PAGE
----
Wisconsin reports first-ever Rocky Mountain spotted fever death

Health officials in Wisconsin are urging residents to take precautions after the state reported it's first-ever death linked to Rocky Mountain spotted fever. Officials did not name the victim, but described her as a woman in her late 50s who was bit by a tick while camping in early May.

The woman was reportedly diagnosed with the tick-borne illness in mid-June, and died shortly after, Channel3000.com reported.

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“We are saddened to learn of this death and encourage Wisconsin residents to take steps to protect themselves and their families from tick bites while enjoying the outdoors,” Karen McKeown, a state health officer, said in a DHS news release.

Rocky Mountain spotted fever is most commonly transmitted by dog ticks, which live in more open areas like abandoned fields or prairies, Journal Sentinel reports. It most commonly strikes in the central and southeast regions of the U.S. Most tick-borne diseases in Wisconsin are transmitted by black-legged ticks, also called deer-ticks, which live in wooded, brushy areas.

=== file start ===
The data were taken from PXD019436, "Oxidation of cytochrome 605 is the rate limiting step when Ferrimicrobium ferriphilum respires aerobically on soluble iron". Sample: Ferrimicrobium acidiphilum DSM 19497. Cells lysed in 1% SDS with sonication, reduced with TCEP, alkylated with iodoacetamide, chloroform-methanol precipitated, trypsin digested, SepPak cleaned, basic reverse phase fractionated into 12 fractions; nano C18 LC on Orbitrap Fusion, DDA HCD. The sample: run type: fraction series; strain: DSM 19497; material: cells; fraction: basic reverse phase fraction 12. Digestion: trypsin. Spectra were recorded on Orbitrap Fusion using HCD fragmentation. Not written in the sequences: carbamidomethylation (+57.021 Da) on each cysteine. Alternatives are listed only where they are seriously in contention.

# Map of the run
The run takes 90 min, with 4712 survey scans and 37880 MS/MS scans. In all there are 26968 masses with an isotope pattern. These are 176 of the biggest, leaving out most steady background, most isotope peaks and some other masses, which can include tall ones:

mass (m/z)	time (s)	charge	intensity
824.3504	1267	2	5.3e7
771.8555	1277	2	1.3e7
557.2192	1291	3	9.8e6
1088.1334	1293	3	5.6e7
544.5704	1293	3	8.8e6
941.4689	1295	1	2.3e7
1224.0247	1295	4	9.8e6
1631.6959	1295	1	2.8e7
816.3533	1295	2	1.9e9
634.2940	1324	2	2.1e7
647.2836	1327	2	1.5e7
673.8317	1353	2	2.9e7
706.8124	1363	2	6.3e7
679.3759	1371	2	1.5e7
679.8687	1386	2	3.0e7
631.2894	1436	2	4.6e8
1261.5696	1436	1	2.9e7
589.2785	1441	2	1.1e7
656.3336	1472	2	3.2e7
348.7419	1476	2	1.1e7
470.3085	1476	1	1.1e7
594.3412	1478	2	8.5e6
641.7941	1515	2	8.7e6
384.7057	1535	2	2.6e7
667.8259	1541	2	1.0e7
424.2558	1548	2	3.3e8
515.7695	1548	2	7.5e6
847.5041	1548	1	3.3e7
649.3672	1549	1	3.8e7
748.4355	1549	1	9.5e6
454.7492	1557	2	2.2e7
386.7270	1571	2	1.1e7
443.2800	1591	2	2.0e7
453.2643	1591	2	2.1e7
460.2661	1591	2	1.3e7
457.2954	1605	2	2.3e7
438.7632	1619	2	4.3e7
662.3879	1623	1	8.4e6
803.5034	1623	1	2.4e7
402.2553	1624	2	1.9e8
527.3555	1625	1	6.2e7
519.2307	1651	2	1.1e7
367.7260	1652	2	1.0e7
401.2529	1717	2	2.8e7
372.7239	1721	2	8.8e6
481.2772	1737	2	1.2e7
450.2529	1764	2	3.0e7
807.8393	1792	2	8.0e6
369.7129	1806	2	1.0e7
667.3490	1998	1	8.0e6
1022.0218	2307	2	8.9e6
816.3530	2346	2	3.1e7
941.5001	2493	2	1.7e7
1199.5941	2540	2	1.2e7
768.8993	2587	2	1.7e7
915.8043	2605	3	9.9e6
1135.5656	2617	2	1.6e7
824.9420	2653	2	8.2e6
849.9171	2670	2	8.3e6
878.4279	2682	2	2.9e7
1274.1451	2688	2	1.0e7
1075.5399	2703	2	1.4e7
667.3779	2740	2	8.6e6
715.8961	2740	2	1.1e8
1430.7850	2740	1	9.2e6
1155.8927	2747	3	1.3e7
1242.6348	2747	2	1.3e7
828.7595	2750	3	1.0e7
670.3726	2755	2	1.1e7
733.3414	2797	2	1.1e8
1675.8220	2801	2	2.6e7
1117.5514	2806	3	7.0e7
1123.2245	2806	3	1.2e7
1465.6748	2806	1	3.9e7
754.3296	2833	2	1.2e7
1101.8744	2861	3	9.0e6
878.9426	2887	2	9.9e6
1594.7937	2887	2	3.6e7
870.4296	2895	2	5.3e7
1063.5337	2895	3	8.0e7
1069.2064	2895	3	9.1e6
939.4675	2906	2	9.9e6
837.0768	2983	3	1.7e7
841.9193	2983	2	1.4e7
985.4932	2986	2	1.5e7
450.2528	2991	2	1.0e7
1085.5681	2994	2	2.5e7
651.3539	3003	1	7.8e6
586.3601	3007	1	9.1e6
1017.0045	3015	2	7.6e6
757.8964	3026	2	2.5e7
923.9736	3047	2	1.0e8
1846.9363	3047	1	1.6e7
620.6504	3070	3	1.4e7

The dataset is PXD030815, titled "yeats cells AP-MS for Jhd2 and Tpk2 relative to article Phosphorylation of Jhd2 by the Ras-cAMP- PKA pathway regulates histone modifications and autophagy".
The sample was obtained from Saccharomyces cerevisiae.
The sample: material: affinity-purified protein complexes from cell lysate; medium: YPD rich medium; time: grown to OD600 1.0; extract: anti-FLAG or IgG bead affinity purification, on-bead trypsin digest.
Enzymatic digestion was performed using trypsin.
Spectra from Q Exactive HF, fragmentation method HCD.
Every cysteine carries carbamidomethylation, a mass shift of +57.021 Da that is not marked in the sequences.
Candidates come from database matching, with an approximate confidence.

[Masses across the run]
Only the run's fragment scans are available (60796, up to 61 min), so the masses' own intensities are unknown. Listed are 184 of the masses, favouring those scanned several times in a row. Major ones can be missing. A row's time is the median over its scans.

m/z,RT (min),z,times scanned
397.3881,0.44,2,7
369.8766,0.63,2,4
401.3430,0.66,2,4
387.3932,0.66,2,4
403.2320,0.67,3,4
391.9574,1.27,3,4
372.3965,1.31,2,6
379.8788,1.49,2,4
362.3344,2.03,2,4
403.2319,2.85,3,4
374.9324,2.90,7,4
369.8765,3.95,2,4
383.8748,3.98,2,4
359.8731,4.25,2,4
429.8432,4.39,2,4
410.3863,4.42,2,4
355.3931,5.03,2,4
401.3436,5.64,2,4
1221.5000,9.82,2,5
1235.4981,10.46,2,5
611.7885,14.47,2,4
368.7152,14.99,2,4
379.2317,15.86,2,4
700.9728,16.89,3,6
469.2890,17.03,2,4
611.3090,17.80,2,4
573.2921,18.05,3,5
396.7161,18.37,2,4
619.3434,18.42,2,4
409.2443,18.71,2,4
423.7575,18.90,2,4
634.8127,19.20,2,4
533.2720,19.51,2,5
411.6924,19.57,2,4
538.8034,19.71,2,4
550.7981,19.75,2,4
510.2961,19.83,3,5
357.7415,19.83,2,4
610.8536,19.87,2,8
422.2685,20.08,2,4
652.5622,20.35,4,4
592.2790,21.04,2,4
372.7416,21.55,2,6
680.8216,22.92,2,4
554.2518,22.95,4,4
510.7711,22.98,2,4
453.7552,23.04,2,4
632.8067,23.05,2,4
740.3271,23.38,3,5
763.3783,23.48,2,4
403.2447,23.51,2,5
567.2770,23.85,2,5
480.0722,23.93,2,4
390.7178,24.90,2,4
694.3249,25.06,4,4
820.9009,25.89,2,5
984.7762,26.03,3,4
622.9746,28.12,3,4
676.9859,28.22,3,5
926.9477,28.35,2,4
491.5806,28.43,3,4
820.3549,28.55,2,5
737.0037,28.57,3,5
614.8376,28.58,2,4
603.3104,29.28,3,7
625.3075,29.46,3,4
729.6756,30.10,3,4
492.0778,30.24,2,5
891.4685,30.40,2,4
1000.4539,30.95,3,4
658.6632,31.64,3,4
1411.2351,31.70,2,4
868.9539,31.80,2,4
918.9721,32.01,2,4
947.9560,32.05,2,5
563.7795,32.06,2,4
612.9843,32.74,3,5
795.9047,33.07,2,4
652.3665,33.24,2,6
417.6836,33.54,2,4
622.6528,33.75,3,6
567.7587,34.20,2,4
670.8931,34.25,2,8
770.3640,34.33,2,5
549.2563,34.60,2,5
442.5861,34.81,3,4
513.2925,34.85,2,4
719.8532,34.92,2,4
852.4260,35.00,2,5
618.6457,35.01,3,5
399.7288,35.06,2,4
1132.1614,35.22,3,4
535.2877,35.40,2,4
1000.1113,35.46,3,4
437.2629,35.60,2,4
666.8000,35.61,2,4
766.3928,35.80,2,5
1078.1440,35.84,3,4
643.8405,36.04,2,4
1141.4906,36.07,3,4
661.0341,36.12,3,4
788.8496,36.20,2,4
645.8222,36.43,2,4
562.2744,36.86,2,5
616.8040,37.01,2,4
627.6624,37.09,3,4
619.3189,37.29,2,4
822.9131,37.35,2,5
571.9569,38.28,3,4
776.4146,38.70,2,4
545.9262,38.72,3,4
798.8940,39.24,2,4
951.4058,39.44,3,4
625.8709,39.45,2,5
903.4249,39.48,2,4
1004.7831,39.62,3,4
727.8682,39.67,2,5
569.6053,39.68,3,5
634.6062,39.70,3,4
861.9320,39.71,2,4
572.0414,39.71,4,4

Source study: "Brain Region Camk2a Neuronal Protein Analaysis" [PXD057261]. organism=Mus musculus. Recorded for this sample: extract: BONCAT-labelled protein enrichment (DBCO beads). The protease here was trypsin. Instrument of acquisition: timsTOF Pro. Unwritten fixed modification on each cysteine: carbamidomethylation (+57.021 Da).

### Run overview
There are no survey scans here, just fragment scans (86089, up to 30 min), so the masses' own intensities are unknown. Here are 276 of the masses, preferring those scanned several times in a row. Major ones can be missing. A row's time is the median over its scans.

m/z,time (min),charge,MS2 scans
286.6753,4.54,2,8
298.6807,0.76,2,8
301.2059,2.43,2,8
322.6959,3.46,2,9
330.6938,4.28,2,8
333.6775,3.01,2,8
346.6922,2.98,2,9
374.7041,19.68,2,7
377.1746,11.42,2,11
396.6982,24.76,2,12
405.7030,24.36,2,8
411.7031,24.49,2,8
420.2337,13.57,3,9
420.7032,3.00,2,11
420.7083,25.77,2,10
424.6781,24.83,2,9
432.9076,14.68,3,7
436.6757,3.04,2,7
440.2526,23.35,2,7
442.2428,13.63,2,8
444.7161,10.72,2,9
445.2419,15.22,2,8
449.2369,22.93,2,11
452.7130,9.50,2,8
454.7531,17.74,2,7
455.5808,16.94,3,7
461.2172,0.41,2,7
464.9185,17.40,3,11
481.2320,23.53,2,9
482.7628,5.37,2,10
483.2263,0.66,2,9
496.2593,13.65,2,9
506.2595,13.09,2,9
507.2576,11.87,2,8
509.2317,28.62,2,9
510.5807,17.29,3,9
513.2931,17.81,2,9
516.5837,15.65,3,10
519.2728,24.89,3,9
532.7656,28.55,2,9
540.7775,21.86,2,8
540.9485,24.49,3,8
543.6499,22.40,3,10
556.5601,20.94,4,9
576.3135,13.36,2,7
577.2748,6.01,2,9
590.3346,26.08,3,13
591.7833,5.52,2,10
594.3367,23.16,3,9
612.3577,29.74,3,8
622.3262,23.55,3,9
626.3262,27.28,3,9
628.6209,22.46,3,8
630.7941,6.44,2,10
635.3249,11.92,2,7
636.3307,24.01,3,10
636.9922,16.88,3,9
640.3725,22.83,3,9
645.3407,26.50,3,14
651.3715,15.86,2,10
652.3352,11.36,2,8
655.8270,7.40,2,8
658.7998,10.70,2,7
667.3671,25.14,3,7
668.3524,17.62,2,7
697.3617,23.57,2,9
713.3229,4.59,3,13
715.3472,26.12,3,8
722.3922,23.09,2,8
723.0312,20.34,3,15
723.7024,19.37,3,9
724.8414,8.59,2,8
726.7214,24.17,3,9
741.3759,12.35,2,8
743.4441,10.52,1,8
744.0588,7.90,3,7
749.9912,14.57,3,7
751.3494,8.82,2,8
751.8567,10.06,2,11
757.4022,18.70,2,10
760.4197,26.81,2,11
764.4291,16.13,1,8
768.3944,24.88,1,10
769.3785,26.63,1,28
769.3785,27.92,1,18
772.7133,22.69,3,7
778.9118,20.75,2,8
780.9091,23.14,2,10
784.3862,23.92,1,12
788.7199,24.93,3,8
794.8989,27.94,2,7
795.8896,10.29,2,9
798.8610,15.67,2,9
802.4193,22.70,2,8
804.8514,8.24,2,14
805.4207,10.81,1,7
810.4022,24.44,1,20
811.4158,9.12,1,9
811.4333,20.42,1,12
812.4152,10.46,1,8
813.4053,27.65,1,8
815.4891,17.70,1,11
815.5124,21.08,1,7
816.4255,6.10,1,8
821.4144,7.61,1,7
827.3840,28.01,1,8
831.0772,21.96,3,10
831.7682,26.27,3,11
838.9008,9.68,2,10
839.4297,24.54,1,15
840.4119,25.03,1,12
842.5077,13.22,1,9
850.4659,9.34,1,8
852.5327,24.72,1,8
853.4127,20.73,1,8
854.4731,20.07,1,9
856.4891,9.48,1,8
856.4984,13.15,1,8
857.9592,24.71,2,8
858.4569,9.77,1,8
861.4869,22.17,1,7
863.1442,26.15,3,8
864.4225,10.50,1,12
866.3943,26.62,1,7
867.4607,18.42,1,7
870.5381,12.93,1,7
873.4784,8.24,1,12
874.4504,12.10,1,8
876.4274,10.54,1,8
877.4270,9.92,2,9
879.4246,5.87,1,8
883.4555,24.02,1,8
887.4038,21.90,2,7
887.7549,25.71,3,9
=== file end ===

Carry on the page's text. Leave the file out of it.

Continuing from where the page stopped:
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Symptoms of Rocky Mountain spotted fever include fever, rash, nausea, headache, and stomach pain, that if untreated, can worsen and possibly lead to death.

The Department of Health also offered tips to stay safe, such as using insect repellent, staying on trails and avoiding walking through vegetation, wearing long sleeves and long pants, and taking a shower immediately after time outdoors.